Friday Edition

Is big city life getting less sexy? The headaches facing the GOP and Dems. RFK Jr.'s deal. The truth about Ukraine outrage.


1. Red/Blue Crises

With the 2024 elections only months away, the two major U.S. parties each battle their own set of crises with the potential to turn off voters.



  • Donald Trump’s legal problems: While some polls show there’s no bump for Biden even if Trump gets convicted of a crime, other polls show a conviction could hurt Trump with independents. Either way, Trump courtroom drama is a distraction that keeps the microscope off of Biden. It’s also a drain on campaign funds.

  • Abortion: GOP strategists are very worried the overturning of Roe v. Wade could spur higher Dem turnout in 2024, as exit polls from recent elections show a growing number of voters list abortion as a key issue.

  • Dysfunction: Speaker Mike Johnson is being threatened with a motion to vacate just months after his predecessor was ousted. Infighting is rampant in the GOP, which might not inspire much confidence in voters.

Bubba’s Two Cents: Americans have become somewhat numb to the circus that is modern politics as chaos and dysfunction become par for the course. News cycles move fast, and the national conversation can turn on a dime. Some of the issues we mentioned above will hang around, but ’24 may come down to what the conversation is in late October — and that could look very different than it does today.

2. Big Cities Lose Their Shine

Evidence keeps mounting of a major shift in America's economic and cultural hubs. (Economic Innovation Group)

Chart: Economic Innovation Group

Last year marked the first time ever that high-wage metro areas created less than 50% of U.S. jobs, according to a new analysis from the bipartisan Economic Innovation Group. In the 10 years before the pandemic, Los Angeles, San Jose, San Francisco, Portland, Seattle, Washington, D.C., Boston and New York City alone were responsible for 25% of all new jobs.

The three main reasons it’s happening:

  1. People are fleeing expensive coastal cities for cheaper areas, taking jobs with them.

  2. Tech sector growth has stalled, limiting job opportunities.

  3. Economic growth in Sun Belt regions is drawing businesses and workers, sparking new job creation.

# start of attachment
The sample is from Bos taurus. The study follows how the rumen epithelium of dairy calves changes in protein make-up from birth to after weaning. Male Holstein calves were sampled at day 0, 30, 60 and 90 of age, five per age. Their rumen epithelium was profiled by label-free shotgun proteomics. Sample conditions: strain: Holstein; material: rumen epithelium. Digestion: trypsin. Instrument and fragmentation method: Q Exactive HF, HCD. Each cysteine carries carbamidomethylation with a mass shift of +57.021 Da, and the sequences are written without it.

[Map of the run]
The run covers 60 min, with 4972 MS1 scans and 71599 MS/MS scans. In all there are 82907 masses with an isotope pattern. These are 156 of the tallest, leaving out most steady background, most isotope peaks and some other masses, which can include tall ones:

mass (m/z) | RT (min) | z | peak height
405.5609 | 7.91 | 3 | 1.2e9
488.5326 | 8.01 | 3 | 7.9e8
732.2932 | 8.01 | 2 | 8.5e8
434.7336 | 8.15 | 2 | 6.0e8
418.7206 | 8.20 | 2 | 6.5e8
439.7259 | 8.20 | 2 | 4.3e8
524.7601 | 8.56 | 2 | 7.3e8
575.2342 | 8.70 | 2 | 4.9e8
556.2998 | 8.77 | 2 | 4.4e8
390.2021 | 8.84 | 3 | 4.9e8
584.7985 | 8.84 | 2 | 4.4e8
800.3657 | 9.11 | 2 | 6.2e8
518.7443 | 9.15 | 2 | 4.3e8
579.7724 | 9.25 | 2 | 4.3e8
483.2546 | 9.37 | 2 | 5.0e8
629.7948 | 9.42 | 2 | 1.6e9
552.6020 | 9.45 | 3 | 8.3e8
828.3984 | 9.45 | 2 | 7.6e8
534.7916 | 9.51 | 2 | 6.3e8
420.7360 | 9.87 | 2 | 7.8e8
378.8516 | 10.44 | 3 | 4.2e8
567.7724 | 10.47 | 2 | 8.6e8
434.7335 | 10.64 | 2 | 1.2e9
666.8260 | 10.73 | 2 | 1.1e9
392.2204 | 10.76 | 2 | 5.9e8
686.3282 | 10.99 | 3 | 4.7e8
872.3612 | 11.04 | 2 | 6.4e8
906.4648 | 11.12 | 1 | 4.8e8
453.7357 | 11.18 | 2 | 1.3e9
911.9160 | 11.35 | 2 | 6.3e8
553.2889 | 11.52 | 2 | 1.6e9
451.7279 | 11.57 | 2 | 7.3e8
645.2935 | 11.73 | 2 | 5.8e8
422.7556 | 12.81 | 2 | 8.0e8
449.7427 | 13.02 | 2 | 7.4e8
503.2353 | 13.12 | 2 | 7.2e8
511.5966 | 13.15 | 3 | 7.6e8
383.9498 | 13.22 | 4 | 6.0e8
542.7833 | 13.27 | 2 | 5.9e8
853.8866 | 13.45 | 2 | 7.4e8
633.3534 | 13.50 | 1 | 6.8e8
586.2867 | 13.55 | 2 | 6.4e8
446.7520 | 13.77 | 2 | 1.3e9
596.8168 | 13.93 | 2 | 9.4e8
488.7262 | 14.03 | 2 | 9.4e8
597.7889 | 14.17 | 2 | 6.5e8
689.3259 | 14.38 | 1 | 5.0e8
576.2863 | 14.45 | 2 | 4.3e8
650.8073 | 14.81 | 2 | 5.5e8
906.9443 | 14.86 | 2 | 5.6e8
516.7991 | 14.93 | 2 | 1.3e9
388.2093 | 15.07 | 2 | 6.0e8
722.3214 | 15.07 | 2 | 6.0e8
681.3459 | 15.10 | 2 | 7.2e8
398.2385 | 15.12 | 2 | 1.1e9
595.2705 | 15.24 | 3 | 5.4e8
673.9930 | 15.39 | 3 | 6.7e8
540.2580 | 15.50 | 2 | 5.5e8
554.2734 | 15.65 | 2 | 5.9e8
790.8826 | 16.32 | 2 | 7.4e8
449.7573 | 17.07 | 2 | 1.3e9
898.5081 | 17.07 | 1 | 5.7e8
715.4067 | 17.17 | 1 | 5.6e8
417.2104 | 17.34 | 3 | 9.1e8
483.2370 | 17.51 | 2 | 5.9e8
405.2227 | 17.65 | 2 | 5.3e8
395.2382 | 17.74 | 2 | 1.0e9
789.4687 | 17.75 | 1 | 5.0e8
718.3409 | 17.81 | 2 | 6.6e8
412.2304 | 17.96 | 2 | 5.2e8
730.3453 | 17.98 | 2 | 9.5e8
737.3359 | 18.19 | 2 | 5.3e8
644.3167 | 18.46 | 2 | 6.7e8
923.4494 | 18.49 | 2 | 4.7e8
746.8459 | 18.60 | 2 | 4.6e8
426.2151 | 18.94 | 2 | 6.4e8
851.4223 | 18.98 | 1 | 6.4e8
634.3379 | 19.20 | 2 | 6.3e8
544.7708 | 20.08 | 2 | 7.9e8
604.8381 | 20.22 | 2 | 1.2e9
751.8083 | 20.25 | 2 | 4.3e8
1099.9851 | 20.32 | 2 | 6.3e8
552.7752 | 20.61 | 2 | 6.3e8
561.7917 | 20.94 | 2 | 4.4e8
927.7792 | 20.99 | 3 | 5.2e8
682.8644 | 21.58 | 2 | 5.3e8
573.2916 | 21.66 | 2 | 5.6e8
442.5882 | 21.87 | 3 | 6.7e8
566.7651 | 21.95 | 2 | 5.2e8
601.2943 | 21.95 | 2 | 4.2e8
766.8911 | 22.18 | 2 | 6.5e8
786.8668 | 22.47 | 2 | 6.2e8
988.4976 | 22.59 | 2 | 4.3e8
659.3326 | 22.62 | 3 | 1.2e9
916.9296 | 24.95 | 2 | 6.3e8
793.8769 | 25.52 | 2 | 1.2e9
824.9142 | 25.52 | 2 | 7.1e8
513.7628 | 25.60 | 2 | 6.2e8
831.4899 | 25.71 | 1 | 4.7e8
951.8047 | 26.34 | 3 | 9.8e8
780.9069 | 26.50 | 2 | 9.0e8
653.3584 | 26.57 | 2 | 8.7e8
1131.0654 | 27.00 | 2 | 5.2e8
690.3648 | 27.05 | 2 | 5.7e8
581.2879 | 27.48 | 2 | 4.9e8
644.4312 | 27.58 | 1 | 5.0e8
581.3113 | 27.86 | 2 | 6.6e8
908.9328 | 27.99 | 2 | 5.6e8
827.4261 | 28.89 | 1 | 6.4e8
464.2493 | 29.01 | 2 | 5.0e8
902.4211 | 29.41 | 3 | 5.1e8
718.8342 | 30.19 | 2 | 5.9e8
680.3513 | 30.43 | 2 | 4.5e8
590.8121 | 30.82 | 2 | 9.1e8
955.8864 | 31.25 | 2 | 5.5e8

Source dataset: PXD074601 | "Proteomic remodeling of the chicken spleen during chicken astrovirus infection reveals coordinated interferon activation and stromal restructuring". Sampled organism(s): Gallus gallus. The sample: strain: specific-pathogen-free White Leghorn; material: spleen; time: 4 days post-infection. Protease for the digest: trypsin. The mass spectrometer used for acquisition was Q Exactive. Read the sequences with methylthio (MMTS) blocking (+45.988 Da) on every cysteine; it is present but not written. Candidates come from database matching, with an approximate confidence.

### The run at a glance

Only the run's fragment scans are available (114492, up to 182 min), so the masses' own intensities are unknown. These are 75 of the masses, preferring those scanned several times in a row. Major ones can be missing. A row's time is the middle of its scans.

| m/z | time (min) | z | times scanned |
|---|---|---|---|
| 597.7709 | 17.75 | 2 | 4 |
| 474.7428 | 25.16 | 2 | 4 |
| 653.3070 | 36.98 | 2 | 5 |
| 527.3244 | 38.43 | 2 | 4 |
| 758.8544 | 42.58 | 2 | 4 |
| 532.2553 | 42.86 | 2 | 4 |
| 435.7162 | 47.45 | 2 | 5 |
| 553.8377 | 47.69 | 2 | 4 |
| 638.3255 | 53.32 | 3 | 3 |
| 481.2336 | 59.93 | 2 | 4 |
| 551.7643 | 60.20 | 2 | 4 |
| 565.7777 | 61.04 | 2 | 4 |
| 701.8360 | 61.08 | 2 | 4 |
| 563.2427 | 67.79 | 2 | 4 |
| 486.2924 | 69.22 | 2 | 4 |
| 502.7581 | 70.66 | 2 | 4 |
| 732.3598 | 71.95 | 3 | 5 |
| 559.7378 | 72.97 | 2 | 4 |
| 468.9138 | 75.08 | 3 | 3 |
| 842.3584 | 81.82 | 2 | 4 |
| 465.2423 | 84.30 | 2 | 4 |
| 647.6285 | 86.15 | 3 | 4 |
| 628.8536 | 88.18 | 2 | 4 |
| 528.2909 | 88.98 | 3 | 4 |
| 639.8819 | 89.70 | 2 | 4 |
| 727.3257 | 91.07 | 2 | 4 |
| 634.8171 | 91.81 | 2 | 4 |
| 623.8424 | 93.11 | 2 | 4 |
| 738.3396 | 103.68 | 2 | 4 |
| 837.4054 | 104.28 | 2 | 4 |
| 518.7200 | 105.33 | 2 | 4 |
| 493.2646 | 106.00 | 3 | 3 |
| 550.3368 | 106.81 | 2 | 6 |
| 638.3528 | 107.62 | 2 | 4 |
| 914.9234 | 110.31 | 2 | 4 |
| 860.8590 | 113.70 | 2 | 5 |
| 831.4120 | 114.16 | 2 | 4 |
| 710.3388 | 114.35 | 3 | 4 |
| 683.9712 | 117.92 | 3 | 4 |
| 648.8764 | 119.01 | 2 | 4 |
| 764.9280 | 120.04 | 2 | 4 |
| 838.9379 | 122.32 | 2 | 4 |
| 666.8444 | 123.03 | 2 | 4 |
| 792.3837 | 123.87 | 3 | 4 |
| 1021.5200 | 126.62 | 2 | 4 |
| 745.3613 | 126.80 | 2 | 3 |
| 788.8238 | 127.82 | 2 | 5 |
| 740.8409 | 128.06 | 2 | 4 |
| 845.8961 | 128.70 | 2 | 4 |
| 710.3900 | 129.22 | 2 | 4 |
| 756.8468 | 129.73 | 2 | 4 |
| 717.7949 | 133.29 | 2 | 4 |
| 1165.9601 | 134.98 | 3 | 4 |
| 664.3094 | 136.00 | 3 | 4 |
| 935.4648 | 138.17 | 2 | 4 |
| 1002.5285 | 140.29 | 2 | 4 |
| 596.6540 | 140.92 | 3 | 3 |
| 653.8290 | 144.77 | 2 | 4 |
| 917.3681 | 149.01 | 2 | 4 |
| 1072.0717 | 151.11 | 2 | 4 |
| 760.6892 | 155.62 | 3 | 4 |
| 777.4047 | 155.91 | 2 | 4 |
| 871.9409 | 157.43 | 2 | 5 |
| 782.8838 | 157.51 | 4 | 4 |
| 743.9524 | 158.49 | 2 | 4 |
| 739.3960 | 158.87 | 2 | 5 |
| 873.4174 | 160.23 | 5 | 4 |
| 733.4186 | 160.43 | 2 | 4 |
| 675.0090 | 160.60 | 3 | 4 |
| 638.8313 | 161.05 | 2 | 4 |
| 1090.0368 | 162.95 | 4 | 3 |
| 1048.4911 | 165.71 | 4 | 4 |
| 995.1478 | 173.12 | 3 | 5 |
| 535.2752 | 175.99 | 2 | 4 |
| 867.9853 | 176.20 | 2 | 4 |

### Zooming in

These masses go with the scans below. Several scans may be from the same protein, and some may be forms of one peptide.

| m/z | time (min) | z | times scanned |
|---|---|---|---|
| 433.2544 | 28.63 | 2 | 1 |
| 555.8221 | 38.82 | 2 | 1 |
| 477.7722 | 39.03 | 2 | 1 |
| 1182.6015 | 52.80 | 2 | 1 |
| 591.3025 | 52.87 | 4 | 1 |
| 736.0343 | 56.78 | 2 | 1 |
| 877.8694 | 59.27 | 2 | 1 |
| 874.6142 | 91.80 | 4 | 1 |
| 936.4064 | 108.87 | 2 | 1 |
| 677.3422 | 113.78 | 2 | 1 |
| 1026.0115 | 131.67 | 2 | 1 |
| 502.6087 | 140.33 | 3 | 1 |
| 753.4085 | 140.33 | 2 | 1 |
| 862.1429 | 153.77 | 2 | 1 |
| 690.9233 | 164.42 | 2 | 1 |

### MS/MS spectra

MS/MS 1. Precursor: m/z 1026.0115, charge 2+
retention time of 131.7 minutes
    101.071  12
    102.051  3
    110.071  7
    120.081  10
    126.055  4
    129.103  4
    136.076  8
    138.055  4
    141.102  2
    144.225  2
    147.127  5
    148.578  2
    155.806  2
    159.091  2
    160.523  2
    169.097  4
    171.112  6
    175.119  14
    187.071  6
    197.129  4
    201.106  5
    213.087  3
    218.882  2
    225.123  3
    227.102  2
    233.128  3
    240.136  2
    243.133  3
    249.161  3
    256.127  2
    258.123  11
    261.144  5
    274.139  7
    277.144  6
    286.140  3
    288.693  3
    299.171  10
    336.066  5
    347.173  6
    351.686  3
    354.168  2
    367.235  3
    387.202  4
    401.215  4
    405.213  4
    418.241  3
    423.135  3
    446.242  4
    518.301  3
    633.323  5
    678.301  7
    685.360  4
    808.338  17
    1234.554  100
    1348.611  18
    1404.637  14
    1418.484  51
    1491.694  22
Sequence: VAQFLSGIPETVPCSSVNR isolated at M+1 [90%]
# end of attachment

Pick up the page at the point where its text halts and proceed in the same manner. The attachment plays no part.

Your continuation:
Economic Innovation Group research lead August Benzow: “The long-term implications of this geographic reshuffling remain to be fully understood. However, one thing is clear–the landscape of opportunity across America has been fundamentally altered in the post-pandemic environment. This transformation provokes a re-evaluation of our assumptions about the locations and drivers of job growth in what appears to be a ‘new normal’ economy.”

Related: We're seeing a geographic realignment not only in business but also in other areas.

  • Higher education: Applications to public Southern colleges are up 62%.

  • Population: The South has been the fastest-growing region in the country for two years running.

Bubba’s Two Cents: The pandemic seems to have prompted a national reevaluation of our priorities and values. That flashy, fast-paced big city lifestyle with fancy job to match has gotten less appealing to a lot of people.

3. Checking In on RFK Jr.

What’s the deal with independent presidential candidate Robert F. Kennedy Jr.? (Politico)

The latest: Donald Trump’s camp is reportedly worried about how often RFK is showing up on right-leaning news shows.

  • Kennedy’s made 69 media appearances since January, with nearly half occurring on conservative or anti-establishment programs.

  • RFK averages about 10% support nationally, a high enough share of the vote to potentially swing the 2024 election to Trump or President Biden.